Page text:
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May 2015 Teacher Feature: Dr. Mike Scott

Captain America

A male teacher’s classroom is not complete without a picture of some super hero.

8:45 am, 11th grade students shuffle into their Social Studies class and seem to be in a surprisingly good mood – for teenagers.  Dr. Scott exchanges a few good-humored jokes with his students, throwing his voice into comedic impressions, purposefully looking for laughs.  His students oblige and are comfortable enough to “jab” him back with a few of their own creative responses.

This is Dr. Scott’s first year as a Social Studies teacher, but 17th year teaching in Morrisville High.  Like many other districts across the country, budget cuts eliminated the incredible music and performance arts department that he worked very hard to establish for the students of Morrisville, PA.  Not too long ago, music from an award winning Jazz Band and Marching Band filled the halls of the schools and the streets of the city.   Dr. Scott wrote and directed several plays that brought enrichment to education and an appreciation for the arts throughout the district.  The parents and kids of this blue-collar town felt a strong sense of pride as they watched several of their own leave for college to pursue careers in music and the arts.  Today, the halls are a little quieter, but the dreams are still big and the enthusiasm for the arts is still quite prevalent in the teaching style of Dr. Scott.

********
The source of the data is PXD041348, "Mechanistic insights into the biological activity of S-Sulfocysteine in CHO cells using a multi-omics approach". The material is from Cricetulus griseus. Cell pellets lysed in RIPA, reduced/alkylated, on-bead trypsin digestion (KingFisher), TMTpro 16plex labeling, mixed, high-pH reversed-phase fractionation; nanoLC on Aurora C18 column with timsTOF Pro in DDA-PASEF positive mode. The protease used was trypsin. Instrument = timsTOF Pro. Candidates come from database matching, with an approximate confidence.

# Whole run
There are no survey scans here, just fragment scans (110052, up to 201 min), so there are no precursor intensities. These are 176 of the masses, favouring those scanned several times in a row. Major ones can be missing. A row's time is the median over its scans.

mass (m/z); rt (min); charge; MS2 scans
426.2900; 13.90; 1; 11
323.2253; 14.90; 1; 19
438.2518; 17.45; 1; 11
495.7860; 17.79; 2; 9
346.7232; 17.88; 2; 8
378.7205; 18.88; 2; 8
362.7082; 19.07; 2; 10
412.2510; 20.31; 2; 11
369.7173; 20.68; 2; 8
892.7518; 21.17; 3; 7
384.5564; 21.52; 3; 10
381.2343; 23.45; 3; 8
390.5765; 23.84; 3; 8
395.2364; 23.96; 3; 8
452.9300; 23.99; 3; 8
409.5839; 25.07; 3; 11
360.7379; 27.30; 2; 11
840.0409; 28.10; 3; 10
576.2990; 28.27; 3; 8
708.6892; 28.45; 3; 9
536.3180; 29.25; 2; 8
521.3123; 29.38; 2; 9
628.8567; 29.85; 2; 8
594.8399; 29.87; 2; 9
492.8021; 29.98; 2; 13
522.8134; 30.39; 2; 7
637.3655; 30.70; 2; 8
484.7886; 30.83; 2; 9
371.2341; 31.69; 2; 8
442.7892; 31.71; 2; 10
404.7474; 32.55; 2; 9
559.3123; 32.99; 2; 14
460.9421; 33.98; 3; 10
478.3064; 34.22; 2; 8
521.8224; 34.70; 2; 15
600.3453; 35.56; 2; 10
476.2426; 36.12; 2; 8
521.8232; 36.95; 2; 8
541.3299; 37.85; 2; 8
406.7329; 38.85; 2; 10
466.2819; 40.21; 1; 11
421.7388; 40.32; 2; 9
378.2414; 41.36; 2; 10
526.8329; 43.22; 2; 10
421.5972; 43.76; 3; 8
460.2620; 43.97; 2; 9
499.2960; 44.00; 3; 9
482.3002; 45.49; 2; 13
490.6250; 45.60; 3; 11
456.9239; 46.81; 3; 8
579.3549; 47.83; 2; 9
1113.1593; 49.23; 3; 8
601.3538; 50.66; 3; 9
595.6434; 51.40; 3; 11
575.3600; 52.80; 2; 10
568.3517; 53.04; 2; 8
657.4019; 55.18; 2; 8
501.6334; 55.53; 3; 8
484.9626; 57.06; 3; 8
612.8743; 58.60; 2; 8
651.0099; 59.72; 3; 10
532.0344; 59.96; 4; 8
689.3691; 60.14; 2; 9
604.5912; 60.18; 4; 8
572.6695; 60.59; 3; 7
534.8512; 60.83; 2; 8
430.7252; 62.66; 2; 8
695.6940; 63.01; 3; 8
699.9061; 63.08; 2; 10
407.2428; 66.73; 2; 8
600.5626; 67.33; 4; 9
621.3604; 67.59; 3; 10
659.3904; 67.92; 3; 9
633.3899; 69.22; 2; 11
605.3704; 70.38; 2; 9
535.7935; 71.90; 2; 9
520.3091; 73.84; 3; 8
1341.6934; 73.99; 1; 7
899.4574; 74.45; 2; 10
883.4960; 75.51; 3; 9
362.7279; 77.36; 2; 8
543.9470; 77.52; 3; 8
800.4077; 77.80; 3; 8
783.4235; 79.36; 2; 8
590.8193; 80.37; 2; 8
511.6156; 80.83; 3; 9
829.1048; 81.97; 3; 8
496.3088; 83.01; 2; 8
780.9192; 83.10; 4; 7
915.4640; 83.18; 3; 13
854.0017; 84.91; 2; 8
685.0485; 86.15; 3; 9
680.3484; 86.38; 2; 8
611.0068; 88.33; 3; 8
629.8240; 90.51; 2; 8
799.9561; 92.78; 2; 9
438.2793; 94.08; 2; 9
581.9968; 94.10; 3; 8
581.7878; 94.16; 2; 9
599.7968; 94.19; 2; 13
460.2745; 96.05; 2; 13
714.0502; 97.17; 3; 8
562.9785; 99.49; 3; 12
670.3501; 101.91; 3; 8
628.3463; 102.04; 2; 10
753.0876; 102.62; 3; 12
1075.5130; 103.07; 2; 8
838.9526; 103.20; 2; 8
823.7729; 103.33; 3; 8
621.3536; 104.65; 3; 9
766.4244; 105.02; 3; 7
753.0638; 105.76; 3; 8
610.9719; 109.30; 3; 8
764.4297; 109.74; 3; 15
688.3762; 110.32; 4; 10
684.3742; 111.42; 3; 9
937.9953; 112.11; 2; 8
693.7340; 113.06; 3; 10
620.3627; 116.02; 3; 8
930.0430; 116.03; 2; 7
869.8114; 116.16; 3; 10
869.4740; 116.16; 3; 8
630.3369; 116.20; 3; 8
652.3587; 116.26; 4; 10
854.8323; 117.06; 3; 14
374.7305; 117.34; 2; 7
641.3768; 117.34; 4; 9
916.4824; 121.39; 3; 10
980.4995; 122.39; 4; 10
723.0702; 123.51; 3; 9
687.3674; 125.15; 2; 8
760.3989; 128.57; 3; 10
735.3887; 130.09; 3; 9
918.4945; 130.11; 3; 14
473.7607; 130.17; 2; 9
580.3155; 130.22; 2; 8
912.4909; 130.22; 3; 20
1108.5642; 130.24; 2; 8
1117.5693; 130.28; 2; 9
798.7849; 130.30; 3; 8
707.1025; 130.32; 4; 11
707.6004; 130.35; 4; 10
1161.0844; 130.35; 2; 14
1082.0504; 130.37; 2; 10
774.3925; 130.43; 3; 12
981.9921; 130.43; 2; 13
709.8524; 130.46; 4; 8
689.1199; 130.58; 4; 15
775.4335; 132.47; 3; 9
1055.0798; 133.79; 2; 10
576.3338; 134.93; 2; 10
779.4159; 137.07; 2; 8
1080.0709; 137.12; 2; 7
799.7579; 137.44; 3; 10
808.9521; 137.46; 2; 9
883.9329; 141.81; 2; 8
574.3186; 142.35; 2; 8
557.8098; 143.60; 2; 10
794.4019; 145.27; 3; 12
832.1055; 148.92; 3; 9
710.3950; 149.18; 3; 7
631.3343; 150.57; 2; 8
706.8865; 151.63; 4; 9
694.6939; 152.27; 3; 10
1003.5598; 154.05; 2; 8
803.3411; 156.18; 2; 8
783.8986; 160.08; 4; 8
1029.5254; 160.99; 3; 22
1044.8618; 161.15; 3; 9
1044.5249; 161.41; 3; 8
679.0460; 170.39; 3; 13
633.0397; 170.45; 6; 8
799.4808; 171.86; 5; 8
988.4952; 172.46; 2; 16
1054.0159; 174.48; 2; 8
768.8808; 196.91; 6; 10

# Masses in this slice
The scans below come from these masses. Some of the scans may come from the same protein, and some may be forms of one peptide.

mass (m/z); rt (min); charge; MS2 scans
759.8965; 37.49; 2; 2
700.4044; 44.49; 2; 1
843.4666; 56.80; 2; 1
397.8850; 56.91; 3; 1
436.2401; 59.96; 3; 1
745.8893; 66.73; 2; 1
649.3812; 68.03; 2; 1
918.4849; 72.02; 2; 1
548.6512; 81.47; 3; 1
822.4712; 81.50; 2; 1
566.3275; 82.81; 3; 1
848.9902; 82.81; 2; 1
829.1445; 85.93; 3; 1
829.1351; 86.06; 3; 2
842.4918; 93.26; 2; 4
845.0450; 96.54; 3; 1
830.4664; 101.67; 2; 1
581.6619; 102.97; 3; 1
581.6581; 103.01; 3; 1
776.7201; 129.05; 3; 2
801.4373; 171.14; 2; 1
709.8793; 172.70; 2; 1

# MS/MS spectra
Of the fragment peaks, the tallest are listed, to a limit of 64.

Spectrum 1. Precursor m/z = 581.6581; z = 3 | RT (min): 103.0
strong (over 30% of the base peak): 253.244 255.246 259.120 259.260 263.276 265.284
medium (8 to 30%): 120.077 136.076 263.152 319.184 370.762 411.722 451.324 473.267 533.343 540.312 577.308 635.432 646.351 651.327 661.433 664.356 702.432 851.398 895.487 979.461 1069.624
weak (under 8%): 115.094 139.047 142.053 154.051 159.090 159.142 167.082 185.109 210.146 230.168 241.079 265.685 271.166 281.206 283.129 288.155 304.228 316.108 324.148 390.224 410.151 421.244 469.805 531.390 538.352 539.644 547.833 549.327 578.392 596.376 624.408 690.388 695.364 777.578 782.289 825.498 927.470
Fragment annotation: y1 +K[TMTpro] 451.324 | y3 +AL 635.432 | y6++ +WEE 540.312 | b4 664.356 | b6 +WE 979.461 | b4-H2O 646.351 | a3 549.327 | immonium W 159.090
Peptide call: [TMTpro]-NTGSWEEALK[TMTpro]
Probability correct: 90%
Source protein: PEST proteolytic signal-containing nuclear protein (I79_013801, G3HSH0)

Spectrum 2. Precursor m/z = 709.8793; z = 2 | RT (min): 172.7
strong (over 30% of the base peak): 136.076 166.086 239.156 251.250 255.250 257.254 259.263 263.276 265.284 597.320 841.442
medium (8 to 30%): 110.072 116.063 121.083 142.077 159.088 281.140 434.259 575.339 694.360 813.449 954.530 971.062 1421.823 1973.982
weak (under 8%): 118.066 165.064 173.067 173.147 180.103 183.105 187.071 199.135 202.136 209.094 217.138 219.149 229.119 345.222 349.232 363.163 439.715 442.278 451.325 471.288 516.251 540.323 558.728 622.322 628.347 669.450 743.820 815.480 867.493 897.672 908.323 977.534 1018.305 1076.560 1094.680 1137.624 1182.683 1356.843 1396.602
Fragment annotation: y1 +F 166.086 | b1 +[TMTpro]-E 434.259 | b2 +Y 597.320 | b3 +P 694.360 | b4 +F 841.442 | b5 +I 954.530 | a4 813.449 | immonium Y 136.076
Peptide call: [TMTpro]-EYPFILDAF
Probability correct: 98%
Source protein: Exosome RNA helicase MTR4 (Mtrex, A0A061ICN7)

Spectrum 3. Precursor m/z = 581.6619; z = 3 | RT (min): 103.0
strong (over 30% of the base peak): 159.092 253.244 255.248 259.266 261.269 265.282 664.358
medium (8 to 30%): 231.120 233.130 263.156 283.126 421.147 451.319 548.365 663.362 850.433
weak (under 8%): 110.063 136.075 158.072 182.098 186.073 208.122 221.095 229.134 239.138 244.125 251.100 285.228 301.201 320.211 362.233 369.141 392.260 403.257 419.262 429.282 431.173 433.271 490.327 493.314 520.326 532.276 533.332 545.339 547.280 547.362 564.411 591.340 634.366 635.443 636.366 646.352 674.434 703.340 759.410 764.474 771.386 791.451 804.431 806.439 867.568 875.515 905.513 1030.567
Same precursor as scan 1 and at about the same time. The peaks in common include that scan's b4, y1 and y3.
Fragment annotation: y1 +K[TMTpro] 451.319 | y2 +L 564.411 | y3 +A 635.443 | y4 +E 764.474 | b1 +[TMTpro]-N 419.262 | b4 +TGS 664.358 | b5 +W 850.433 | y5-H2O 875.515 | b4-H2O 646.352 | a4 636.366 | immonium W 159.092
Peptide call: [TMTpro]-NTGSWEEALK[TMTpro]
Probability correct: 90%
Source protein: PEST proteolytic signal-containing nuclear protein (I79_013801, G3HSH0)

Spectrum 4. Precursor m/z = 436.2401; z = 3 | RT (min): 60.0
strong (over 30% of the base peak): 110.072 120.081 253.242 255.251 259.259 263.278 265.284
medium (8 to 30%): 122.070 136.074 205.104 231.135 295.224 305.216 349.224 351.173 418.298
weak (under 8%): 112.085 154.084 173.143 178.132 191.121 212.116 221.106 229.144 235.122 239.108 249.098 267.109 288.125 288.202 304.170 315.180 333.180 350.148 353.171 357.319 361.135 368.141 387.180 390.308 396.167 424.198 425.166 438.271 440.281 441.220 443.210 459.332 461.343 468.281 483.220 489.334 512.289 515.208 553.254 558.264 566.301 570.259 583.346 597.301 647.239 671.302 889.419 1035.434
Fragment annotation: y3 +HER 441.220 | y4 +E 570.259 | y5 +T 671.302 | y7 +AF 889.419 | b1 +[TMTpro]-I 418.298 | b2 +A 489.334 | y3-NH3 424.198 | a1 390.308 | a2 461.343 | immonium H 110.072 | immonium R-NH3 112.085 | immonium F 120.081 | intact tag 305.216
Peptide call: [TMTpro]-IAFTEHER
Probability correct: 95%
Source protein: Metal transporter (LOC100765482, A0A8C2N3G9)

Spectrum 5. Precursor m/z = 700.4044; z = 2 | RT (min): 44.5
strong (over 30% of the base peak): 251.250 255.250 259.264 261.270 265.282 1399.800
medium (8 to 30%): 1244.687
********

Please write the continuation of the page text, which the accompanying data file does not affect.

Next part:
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Cyber Bullying Facts and Prevention

Fact: Every 7 minutes, a child is bullied.

One of the strongest memories I have of elementary school is the one where I am lying down in the nurse’s office, again. It’s dark where I lay and although I am physically fine, I have knots in my stomach. The kind of knots that that come from believing that you have no friends, no one to play with and everyone hates you. And so every day, just before recess, I would fake a headache, stomach ache, tooth ache, or practically any ache to be sent to the nurse’s office and not outside on that playground where they told me they were waiting for me. On this particular day, I remember my teacher coming in to tell me that I was “crying wolf” and he’s aware that I’m not actually sick. In that moment, I was told that I can no longer visit the nurse’s office and I must go out to play. Well I sure went out, but I didn’t get to play that day.

Perhaps my teacher wasn’t aware of the warning signs of bullying. Perhaps he was never bullied. I doubt it. Statistics say that 80 percent of kids get bullied. Perhaps because of my experiences I am hyper aware. Today, I use my past to relate to my students and to do everything in my power to end bullying in schools. Unfortunately, with the advent of the Internet and mobile devices, things just got a little more complicated.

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